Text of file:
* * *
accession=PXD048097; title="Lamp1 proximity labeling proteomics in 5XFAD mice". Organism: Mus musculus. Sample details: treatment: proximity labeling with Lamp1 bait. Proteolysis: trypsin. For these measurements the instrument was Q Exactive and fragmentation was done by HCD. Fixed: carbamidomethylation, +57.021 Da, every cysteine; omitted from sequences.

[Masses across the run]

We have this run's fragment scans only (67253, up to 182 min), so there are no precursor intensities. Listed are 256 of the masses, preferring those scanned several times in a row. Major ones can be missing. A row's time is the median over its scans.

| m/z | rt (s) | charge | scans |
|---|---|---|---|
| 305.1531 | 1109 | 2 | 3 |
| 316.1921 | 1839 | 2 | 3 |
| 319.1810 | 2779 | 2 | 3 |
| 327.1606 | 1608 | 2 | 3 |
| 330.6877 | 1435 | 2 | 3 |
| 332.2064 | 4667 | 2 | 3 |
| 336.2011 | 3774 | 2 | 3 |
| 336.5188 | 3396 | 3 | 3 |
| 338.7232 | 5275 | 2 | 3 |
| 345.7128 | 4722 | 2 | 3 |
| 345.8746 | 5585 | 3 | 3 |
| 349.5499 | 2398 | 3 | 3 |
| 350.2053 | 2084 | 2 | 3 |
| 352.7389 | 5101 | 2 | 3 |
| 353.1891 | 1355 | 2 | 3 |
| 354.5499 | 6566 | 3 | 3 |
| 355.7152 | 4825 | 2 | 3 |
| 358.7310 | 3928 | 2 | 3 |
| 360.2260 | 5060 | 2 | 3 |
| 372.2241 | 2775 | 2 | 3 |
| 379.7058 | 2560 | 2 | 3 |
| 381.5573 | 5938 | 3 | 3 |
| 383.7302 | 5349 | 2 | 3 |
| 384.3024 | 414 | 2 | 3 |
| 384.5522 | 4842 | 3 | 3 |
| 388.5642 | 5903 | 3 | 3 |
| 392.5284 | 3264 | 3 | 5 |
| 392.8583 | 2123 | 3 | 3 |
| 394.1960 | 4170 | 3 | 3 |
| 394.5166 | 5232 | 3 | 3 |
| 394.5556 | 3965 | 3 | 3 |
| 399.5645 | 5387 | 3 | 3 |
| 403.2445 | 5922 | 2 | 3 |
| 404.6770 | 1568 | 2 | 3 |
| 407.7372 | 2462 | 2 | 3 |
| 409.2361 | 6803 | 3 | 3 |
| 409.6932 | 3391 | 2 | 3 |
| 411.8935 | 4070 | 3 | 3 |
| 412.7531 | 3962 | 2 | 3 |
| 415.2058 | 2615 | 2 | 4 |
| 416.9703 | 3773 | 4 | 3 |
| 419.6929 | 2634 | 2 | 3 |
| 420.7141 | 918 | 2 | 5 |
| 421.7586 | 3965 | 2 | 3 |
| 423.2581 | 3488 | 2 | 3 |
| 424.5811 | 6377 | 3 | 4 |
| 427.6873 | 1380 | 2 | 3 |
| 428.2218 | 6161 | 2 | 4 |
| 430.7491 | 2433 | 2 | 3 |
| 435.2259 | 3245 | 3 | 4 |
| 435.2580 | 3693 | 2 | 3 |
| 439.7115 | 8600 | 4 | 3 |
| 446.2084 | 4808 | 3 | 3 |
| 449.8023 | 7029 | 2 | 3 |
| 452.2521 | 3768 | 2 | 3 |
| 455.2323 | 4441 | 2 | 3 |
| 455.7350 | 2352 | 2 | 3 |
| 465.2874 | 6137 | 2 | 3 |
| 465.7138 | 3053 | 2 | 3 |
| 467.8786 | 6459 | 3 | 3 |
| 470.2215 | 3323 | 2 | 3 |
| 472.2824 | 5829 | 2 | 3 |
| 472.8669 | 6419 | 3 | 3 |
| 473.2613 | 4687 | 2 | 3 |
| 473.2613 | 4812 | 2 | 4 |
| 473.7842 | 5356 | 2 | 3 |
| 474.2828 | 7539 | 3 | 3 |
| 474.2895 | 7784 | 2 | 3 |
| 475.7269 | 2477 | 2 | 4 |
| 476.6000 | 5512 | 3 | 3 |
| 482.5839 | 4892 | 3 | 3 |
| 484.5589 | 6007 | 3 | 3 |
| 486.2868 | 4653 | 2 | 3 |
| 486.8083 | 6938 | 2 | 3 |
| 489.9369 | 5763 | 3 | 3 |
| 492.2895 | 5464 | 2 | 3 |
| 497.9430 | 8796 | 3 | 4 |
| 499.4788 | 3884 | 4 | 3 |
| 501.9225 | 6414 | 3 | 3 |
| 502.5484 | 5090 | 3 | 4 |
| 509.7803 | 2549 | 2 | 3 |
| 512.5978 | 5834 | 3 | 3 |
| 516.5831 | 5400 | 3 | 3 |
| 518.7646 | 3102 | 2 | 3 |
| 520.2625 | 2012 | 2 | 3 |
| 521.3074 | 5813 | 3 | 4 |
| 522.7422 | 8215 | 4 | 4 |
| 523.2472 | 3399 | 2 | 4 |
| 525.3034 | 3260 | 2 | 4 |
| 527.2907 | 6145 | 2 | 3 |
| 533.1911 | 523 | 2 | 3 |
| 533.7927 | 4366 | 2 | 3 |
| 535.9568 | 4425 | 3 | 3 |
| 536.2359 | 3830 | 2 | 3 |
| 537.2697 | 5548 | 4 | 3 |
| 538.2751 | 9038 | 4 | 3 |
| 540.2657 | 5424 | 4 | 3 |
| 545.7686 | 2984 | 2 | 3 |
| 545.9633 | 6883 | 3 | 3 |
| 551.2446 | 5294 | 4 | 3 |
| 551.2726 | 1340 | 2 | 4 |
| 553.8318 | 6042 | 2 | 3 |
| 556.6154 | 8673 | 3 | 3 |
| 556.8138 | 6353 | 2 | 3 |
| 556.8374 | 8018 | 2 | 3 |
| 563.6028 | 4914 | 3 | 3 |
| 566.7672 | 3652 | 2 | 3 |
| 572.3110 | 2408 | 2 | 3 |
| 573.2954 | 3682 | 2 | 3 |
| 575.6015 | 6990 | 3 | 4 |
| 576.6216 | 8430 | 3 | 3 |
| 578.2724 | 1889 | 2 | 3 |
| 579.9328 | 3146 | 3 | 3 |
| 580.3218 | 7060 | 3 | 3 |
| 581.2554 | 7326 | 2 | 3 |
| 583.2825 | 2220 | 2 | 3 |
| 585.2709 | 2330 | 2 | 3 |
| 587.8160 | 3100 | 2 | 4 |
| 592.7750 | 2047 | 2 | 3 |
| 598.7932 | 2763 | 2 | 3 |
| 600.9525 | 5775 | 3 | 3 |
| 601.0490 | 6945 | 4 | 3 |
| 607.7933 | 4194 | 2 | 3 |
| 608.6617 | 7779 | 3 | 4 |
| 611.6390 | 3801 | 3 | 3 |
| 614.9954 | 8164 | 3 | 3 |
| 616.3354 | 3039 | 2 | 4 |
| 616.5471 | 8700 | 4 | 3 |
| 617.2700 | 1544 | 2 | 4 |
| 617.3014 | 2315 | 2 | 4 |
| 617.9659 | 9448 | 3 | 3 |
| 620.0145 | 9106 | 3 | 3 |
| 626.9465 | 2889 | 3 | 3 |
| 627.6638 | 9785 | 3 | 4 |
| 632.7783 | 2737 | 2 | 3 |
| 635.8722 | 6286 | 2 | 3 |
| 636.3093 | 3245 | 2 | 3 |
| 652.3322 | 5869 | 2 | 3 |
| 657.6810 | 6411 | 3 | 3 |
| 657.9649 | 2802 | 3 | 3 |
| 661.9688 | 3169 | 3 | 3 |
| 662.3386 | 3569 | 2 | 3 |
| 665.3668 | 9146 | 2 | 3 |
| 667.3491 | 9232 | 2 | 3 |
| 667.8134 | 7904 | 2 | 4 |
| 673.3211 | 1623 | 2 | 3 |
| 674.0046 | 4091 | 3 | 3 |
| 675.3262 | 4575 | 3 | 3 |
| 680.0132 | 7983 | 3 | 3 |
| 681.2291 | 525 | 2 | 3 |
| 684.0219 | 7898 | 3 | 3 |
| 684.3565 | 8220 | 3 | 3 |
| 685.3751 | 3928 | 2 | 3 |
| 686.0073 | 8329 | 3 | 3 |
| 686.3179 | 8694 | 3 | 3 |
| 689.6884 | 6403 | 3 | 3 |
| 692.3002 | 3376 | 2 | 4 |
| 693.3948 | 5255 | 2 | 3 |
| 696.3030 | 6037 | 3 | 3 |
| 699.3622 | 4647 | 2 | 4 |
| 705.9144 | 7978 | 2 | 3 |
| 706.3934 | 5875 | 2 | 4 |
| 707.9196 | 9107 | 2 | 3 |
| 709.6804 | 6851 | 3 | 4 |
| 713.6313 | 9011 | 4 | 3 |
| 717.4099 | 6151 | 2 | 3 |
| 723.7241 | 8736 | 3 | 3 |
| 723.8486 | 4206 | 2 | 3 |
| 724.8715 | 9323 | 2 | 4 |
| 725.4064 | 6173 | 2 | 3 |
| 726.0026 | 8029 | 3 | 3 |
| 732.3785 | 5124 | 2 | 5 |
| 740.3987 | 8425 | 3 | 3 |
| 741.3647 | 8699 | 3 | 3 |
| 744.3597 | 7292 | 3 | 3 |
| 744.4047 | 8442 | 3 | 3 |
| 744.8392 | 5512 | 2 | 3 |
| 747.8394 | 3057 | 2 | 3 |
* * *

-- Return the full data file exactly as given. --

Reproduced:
accession=PXD048097; title="Lamp1 proximity labeling proteomics in 5XFAD mice". Organism: Mus musculus. Sample details: treatment: proximity labeling with Lamp1 bait. Proteolysis: trypsin. For these measurements the instrument was Q Exactive and fragmentation was done by HCD. Fixed: carbamidomethylation, +57.021 Da, every cysteine; omitted from sequences.

[Masses across the run]

We have this run's fragment scans only (67253, up to 182 min), so there are no precursor intensities. Listed are 256 of the masses, preferring those scanned several times in a row. Major ones can be missing. A row's time is the median over its scans.

| m/z | rt (s) | charge | scans |
|---|---|---|---|
| 305.1531 | 1109 | 2 | 3 |
| 316.1921 | 1839 | 2 | 3 |
| 319.1810 | 2779 | 2 | 3 |
| 327.1606 | 1608 | 2 | 3 |
| 330.6877 | 1435 | 2 | 3 |
| 332.2064 | 4667 | 2 | 3 |
| 336.2011 | 3774 | 2 | 3 |
| 336.5188 | 3396 | 3 | 3 |
| 338.7232 | 5275 | 2 | 3 |
| 345.7128 | 4722 | 2 | 3 |
| 345.8746 | 5585 | 3 | 3 |
| 349.5499 | 2398 | 3 | 3 |
| 350.2053 | 2084 | 2 | 3 |
| 352.7389 | 5101 | 2 | 3 |
| 353.1891 | 1355 | 2 | 3 |
| 354.5499 | 6566 | 3 | 3 |
| 355.7152 | 4825 | 2 | 3 |
| 358.7310 | 3928 | 2 | 3 |
| 360.2260 | 5060 | 2 | 3 |
| 372.2241 | 2775 | 2 | 3 |
| 379.7058 | 2560 | 2 | 3 |
| 381.5573 | 5938 | 3 | 3 |
| 383.7302 | 5349 | 2 | 3 |
| 384.3024 | 414 | 2 | 3 |
| 384.5522 | 4842 | 3 | 3 |
| 388.5642 | 5903 | 3 | 3 |
| 392.5284 | 3264 | 3 | 5 |
| 392.8583 | 2123 | 3 | 3 |
| 394.1960 | 4170 | 3 | 3 |
| 394.5166 | 5232 | 3 | 3 |
| 394.5556 | 3965 | 3 | 3 |
| 399.5645 | 5387 | 3 | 3 |
| 403.2445 | 5922 | 2 | 3 |
| 404.6770 | 1568 | 2 | 3 |
| 407.7372 | 2462 | 2 | 3 |
| 409.2361 | 6803 | 3 | 3 |
| 409.6932 | 3391 | 2 | 3 |
| 411.8935 | 4070 | 3 | 3 |
| 412.7531 | 3962 | 2 | 3 |
| 415.2058 | 2615 | 2 | 4 |
| 416.9703 | 3773 | 4 | 3 |
| 419.6929 | 2634 | 2 | 3 |
| 420.7141 | 918 | 2 | 5 |
| 421.7586 | 3965 | 2 | 3 |
| 423.2581 | 3488 | 2 | 3 |
| 424.5811 | 6377 | 3 | 4 |
| 427.6873 | 1380 | 2 | 3 |
| 428.2218 | 6161 | 2 | 4 |
| 430.7491 | 2433 | 2 | 3 |
| 435.2259 | 3245 | 3 | 4 |
| 435.2580 | 3693 | 2 | 3 |
| 439.7115 | 8600 | 4 | 3 |
| 446.2084 | 4808 | 3 | 3 |
| 449.8023 | 7029 | 2 | 3 |
| 452.2521 | 3768 | 2 | 3 |
| 455.2323 | 4441 | 2 | 3 |
| 455.7350 | 2352 | 2 | 3 |
| 465.2874 | 6137 | 2 | 3 |
| 465.7138 | 3053 | 2 | 3 |
| 467.8786 | 6459 | 3 | 3 |
| 470.2215 | 3323 | 2 | 3 |
| 472.2824 | 5829 | 2 | 3 |
| 472.8669 | 6419 | 3 | 3 |
| 473.2613 | 4687 | 2 | 3 |
| 473.2613 | 4812 | 2 | 4 |
| 473.7842 | 5356 | 2 | 3 |
| 474.2828 | 7539 | 3 | 3 |
| 474.2895 | 7784 | 2 | 3 |
| 475.7269 | 2477 | 2 | 4 |
| 476.6000 | 5512 | 3 | 3 |
| 482.5839 | 4892 | 3 | 3 |
| 484.5589 | 6007 | 3 | 3 |
| 486.2868 | 4653 | 2 | 3 |
| 486.8083 | 6938 | 2 | 3 |
| 489.9369 | 5763 | 3 | 3 |
| 492.2895 | 5464 | 2 | 3 |
| 497.9430 | 8796 | 3 | 4 |
| 499.4788 | 3884 | 4 | 3 |
| 501.9225 | 6414 | 3 | 3 |
| 502.5484 | 5090 | 3 | 4 |
| 509.7803 | 2549 | 2 | 3 |
| 512.5978 | 5834 | 3 | 3 |
| 516.5831 | 5400 | 3 | 3 |
| 518.7646 | 3102 | 2 | 3 |
| 520.2625 | 2012 | 2 | 3 |
| 521.3074 | 5813 | 3 | 4 |
| 522.7422 | 8215 | 4 | 4 |
| 523.2472 | 3399 | 2 | 4 |
| 525.3034 | 3260 | 2 | 4 |
| 527.2907 | 6145 | 2 | 3 |
| 533.1911 | 523 | 2 | 3 |
| 533.7927 | 4366 | 2 | 3 |
| 535.9568 | 4425 | 3 | 3 |
| 536.2359 | 3830 | 2 | 3 |
| 537.2697 | 5548 | 4 | 3 |
| 538.2751 | 9038 | 4 | 3 |
| 540.2657 | 5424 | 4 | 3 |
| 545.7686 | 2984 | 2 | 3 |
| 545.9633 | 6883 | 3 | 3 |
| 551.2446 | 5294 | 4 | 3 |
| 551.2726 | 1340 | 2 | 4 |
| 553.8318 | 6042 | 2 | 3 |
| 556.6154 | 8673 | 3 | 3 |
| 556.8138 | 6353 | 2 | 3 |
| 556.8374 | 8018 | 2 | 3 |
| 563.6028 | 4914 | 3 | 3 |
| 566.7672 | 3652 | 2 | 3 |
| 572.3110 | 2408 | 2 | 3 |
| 573.2954 | 3682 | 2 | 3 |
| 575.6015 | 6990 | 3 | 4 |
| 576.6216 | 8430 | 3 | 3 |
| 578.2724 | 1889 | 2 | 3 |
| 579.9328 | 3146 | 3 | 3 |
| 580.3218 | 7060 | 3 | 3 |
| 581.2554 | 7326 | 2 | 3 |
| 583.2825 | 2220 | 2 | 3 |
| 585.2709 | 2330 | 2 | 3 |
| 587.8160 | 3100 | 2 | 4 |
| 592.7750 | 2047 | 2 | 3 |
| 598.7932 | 2763 | 2 | 3 |
| 600.9525 | 5775 | 3 | 3 |
| 601.0490 | 6945 | 4 | 3 |
| 607.7933 | 4194 | 2 | 3 |
| 608.6617 | 7779 | 3 | 4 |
| 611.6390 | 3801 | 3 | 3 |
| 614.9954 | 8164 | 3 | 3 |
| 616.3354 | 3039 | 2 | 4 |
| 616.5471 | 8700 | 4 | 3 |
| 617.2700 | 1544 | 2 | 4 |
| 617.3014 | 2315 | 2 | 4 |
| 617.9659 | 9448 | 3 | 3 |
| 620.0145 | 9106 | 3 | 3 |
| 626.9465 | 2889 | 3 | 3 |
| 627.6638 | 9785 | 3 | 4 |
| 632.7783 | 2737 | 2 | 3 |
| 635.8722 | 6286 | 2 | 3 |
| 636.3093 | 3245 | 2 | 3 |
| 652.3322 | 5869 | 2 | 3 |
| 657.6810 | 6411 | 3 | 3 |
| 657.9649 | 2802 | 3 | 3 |
| 661.9688 | 3169 | 3 | 3 |
| 662.3386 | 3569 | 2 | 3 |
| 665.3668 | 9146 | 2 | 3 |
| 667.3491 | 9232 | 2 | 3 |
| 667.8134 | 7904 | 2 | 4 |
| 673.3211 | 1623 | 2 | 3 |
| 674.0046 | 4091 | 3 | 3 |
| 675.3262 | 4575 | 3 | 3 |
| 680.0132 | 7983 | 3 | 3 |
| 681.2291 | 525 | 2 | 3 |
| 684.0219 | 7898 | 3 | 3 |
| 684.3565 | 8220 | 3 | 3 |
| 685.3751 | 3928 | 2 | 3 |
| 686.0073 | 8329 | 3 | 3 |
| 686.3179 | 8694 | 3 | 3 |
| 689.6884 | 6403 | 3 | 3 |
| 692.3002 | 3376 | 2 | 4 |
| 693.3948 | 5255 | 2 | 3 |
| 696.3030 | 6037 | 3 | 3 |
| 699.3622 | 4647 | 2 | 4 |
| 705.9144 | 7978 | 2 | 3 |
| 706.3934 | 5875 | 2 | 4 |
| 707.9196 | 9107 | 2 | 3 |
| 709.6804 | 6851 | 3 | 4 |
| 713.6313 | 9011 | 4 | 3 |
| 717.4099 | 6151 | 2 | 3 |
| 723.7241 | 8736 | 3 | 3 |
| 723.8486 | 4206 | 2 | 3 |
| 724.8715 | 9323 | 2 | 4 |
| 725.4064 | 6173 | 2 | 3 |
| 726.0026 | 8029 | 3 | 3 |
| 732.3785 | 5124 | 2 | 5 |
| 740.3987 | 8425 | 3 | 3 |
| 741.3647 | 8699 | 3 | 3 |
| 744.3597 | 7292 | 3 | 3 |
| 744.4047 | 8442 | 3 | 3 |
| 744.8392 | 5512 | 2 | 3 |
| 747.8394 | 3057 | 2 | 3 |